Should You Have a Minimum Loan Spread For Pricing
Based on our observations, we estimate that somewhere between 20% and 25% of community banks have adopted a policy requiring minimum yield or credit spreads for their newly originated commercial loans. The strategy requiring minimum commercial credit spreads may be well-intentioned, but the results for banks may be less than optimal. We understand and are proponents of pricing discipline and optimizing return for credit-intensive products, but a policy or pricing methodology requiring minimum credit spreads is arguable the most potentially profitability-reducing and hurtful strategy deployed by banks.
Objectives of Loan Pricing
Banks use loan pricing strategies to achieve dozens of different goals, but the most common are as follow:
- Increase the granularity of credit pricing,
- Accurately allocate capital,
- Maintain market discipline,
- Educate management and lenders,
- Become more attuned to prevailing market conditions,
- Standardize pricing across divisions, product lines and relationships,
- Increase profitability,
- Decrease risk,
- Enhance reporting, control, and governance.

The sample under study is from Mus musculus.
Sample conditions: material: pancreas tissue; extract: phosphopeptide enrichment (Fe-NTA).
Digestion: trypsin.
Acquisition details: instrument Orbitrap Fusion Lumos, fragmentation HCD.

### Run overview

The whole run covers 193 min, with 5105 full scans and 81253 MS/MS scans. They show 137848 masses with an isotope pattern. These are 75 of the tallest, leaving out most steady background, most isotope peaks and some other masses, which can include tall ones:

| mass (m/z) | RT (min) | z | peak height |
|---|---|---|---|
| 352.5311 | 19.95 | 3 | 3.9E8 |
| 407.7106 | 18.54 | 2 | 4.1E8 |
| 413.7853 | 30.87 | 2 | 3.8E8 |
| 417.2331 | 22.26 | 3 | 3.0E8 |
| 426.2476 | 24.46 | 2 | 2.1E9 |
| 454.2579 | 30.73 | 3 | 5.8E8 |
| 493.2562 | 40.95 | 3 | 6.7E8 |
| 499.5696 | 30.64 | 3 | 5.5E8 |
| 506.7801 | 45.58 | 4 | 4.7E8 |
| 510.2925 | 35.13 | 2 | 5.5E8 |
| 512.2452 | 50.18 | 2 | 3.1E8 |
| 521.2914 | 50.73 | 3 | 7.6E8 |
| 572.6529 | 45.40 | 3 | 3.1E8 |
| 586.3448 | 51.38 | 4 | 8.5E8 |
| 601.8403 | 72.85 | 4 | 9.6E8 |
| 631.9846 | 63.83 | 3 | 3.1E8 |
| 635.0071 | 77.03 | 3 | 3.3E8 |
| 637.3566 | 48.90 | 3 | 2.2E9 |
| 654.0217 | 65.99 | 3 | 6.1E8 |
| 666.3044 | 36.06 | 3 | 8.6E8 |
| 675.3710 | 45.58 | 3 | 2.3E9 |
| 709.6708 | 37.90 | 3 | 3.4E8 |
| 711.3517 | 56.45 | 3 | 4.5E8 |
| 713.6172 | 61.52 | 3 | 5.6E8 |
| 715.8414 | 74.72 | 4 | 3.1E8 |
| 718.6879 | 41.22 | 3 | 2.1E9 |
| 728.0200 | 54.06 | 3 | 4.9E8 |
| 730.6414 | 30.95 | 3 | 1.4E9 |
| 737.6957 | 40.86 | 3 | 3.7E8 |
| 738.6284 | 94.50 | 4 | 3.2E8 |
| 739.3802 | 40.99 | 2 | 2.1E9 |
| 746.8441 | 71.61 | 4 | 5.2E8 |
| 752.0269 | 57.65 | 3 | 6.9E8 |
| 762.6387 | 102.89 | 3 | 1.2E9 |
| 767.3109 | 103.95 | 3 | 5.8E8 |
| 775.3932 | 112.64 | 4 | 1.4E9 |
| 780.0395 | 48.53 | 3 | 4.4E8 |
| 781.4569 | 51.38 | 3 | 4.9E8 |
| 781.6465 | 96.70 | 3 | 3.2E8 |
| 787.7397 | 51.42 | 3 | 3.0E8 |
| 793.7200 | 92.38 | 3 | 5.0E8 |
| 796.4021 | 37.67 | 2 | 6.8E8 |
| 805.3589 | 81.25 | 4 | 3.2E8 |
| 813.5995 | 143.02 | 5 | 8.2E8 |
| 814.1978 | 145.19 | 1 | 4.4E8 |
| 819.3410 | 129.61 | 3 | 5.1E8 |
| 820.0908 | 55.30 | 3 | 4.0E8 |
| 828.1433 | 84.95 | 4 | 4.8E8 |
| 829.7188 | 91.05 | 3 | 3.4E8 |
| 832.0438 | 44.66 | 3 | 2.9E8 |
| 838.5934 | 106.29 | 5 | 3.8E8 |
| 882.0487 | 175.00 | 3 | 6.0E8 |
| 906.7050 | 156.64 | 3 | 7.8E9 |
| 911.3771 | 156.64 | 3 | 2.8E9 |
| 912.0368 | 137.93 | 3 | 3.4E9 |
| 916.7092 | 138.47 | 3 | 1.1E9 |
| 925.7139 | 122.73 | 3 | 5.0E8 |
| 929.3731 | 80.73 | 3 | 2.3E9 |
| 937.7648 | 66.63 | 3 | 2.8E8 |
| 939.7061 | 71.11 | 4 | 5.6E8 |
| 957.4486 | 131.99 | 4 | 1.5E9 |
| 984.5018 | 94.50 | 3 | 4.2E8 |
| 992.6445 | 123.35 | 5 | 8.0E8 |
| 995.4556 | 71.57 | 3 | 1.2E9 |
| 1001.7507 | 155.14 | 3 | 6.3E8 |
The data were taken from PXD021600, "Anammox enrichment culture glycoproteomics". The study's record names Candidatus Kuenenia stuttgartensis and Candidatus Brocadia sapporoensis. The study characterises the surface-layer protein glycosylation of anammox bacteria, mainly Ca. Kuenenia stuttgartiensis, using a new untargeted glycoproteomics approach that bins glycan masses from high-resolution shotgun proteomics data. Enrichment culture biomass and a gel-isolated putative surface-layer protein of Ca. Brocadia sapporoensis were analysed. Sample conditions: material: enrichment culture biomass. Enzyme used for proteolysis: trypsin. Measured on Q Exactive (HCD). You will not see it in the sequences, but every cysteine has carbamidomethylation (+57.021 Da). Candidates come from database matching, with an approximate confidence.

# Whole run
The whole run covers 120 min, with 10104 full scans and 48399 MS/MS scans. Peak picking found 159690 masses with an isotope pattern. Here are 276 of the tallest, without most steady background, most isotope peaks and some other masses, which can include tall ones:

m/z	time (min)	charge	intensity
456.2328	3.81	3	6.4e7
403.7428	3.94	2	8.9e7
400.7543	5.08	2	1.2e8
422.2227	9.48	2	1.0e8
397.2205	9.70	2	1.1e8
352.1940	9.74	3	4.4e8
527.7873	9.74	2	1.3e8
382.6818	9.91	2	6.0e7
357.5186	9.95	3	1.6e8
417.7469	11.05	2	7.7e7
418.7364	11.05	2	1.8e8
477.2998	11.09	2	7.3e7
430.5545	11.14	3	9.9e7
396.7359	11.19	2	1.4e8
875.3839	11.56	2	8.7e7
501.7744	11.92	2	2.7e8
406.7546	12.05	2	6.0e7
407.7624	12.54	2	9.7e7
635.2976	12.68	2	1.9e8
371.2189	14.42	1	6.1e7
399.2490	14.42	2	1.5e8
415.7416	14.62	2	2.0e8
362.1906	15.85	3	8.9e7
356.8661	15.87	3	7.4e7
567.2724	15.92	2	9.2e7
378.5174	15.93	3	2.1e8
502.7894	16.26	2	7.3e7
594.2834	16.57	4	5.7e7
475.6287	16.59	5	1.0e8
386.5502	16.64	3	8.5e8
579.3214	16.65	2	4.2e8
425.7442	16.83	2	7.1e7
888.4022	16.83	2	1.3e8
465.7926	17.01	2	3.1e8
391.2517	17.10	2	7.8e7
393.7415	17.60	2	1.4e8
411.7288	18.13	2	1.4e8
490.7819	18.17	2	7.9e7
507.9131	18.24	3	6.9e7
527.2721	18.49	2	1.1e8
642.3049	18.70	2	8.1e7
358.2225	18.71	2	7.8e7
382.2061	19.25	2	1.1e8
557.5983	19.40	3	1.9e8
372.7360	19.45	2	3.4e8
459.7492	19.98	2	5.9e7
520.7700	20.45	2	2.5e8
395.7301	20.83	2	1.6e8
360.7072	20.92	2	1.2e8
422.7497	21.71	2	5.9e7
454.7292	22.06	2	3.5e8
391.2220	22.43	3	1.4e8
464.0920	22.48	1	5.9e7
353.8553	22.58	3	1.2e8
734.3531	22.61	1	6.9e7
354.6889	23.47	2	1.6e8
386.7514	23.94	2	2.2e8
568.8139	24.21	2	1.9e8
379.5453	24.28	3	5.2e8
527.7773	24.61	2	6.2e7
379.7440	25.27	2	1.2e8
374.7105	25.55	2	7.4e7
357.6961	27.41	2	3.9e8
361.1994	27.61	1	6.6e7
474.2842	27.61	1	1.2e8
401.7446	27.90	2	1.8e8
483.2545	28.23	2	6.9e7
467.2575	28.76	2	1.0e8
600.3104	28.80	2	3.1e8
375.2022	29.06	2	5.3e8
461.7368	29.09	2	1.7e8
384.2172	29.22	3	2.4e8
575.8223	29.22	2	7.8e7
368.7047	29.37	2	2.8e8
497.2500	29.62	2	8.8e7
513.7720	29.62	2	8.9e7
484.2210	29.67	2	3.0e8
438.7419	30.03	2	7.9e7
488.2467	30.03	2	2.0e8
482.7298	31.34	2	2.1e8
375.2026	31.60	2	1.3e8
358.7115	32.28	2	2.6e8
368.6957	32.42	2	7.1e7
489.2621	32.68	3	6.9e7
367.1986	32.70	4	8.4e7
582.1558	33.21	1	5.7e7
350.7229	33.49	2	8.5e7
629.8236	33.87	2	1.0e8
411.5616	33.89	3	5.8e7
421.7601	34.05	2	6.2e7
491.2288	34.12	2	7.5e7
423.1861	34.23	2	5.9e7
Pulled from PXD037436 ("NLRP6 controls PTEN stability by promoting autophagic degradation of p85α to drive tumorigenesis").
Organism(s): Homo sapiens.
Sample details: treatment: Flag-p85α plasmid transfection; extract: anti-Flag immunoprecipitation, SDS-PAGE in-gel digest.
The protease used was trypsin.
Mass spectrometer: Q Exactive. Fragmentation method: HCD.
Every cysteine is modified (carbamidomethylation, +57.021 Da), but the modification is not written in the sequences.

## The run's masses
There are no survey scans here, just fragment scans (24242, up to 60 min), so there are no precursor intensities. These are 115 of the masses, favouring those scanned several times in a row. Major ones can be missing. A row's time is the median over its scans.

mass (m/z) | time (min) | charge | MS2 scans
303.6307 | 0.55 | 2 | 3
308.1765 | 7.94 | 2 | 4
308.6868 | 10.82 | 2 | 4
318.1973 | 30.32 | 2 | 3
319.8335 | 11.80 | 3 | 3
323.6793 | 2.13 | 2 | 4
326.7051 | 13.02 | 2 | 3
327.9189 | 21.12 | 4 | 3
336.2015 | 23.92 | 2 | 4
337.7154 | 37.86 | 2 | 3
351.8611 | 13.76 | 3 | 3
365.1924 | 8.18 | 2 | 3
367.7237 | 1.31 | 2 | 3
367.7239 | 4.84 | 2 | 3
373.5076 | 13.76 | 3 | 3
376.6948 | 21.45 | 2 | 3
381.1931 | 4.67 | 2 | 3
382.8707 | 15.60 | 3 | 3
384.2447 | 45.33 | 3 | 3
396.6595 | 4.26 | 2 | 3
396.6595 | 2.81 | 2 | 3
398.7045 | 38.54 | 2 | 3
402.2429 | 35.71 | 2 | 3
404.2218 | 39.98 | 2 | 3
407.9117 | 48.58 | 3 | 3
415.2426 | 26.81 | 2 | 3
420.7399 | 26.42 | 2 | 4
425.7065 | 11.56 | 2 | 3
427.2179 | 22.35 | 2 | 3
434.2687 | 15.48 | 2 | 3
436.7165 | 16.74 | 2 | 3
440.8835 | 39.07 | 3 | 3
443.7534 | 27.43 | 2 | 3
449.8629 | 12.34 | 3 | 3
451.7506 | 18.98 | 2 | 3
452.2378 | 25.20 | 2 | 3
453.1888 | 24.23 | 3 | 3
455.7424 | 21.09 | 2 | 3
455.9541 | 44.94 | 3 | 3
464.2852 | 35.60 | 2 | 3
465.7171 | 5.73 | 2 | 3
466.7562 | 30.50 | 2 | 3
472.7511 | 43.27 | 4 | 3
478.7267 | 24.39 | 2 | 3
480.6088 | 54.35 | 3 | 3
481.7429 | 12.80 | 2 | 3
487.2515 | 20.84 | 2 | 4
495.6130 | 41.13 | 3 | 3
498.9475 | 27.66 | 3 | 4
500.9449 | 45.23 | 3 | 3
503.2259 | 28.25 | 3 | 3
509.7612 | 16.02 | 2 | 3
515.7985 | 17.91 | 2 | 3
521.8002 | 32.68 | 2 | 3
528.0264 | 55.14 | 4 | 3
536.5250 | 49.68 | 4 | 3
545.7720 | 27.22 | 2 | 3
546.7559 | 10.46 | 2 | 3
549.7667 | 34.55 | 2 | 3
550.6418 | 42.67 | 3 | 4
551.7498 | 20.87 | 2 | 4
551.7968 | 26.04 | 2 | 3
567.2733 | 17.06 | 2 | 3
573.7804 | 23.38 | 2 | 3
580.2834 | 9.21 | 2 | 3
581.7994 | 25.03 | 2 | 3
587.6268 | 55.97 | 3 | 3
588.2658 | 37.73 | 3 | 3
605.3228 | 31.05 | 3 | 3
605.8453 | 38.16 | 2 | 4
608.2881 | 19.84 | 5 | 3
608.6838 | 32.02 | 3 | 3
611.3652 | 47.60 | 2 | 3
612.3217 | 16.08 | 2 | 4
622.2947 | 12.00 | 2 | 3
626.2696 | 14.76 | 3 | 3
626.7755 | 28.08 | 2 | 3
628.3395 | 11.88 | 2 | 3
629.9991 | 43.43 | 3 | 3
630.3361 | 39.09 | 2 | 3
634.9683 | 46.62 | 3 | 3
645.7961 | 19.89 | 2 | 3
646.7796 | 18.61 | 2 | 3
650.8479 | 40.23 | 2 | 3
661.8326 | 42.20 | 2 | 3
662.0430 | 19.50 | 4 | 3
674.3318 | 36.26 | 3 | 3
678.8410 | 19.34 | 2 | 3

Minimum Credit Spreads
In low-interest rate environments and when credit might either be deteriorating or facing tremendous uncertainty, as is the case today, bankers scramble to enhance profitability – this is an understandable reaction to market pressures. It would appear that the easiest way for bankers to increase profit margin or return on equity (ROE) is to increase loan yield – it is straightforward to implement this strategy on paper, but the results are not favorable.
Requiring minimum credit spreads for commercial loans have the following unintended consequences:
Decrease of Average Spread: Despite management’s best efforts, lenders interpret the minimum spread as the only spread available to their customers. Even as management underscores that the minimum spread is for the best, most profitable bank relationship, most lenders believe that each of their customers has the highest credit quality, is most loyal to the bank, and demonstrates the greatest cross-sell relationship opportunities for the bank. The starting point that is meant to be a floor (the minimum credit spread) inadvertently becomes the pricing ceiling or cap. In the longer term, this strategy decreases the average credit spread for the bank instead of enhancing it.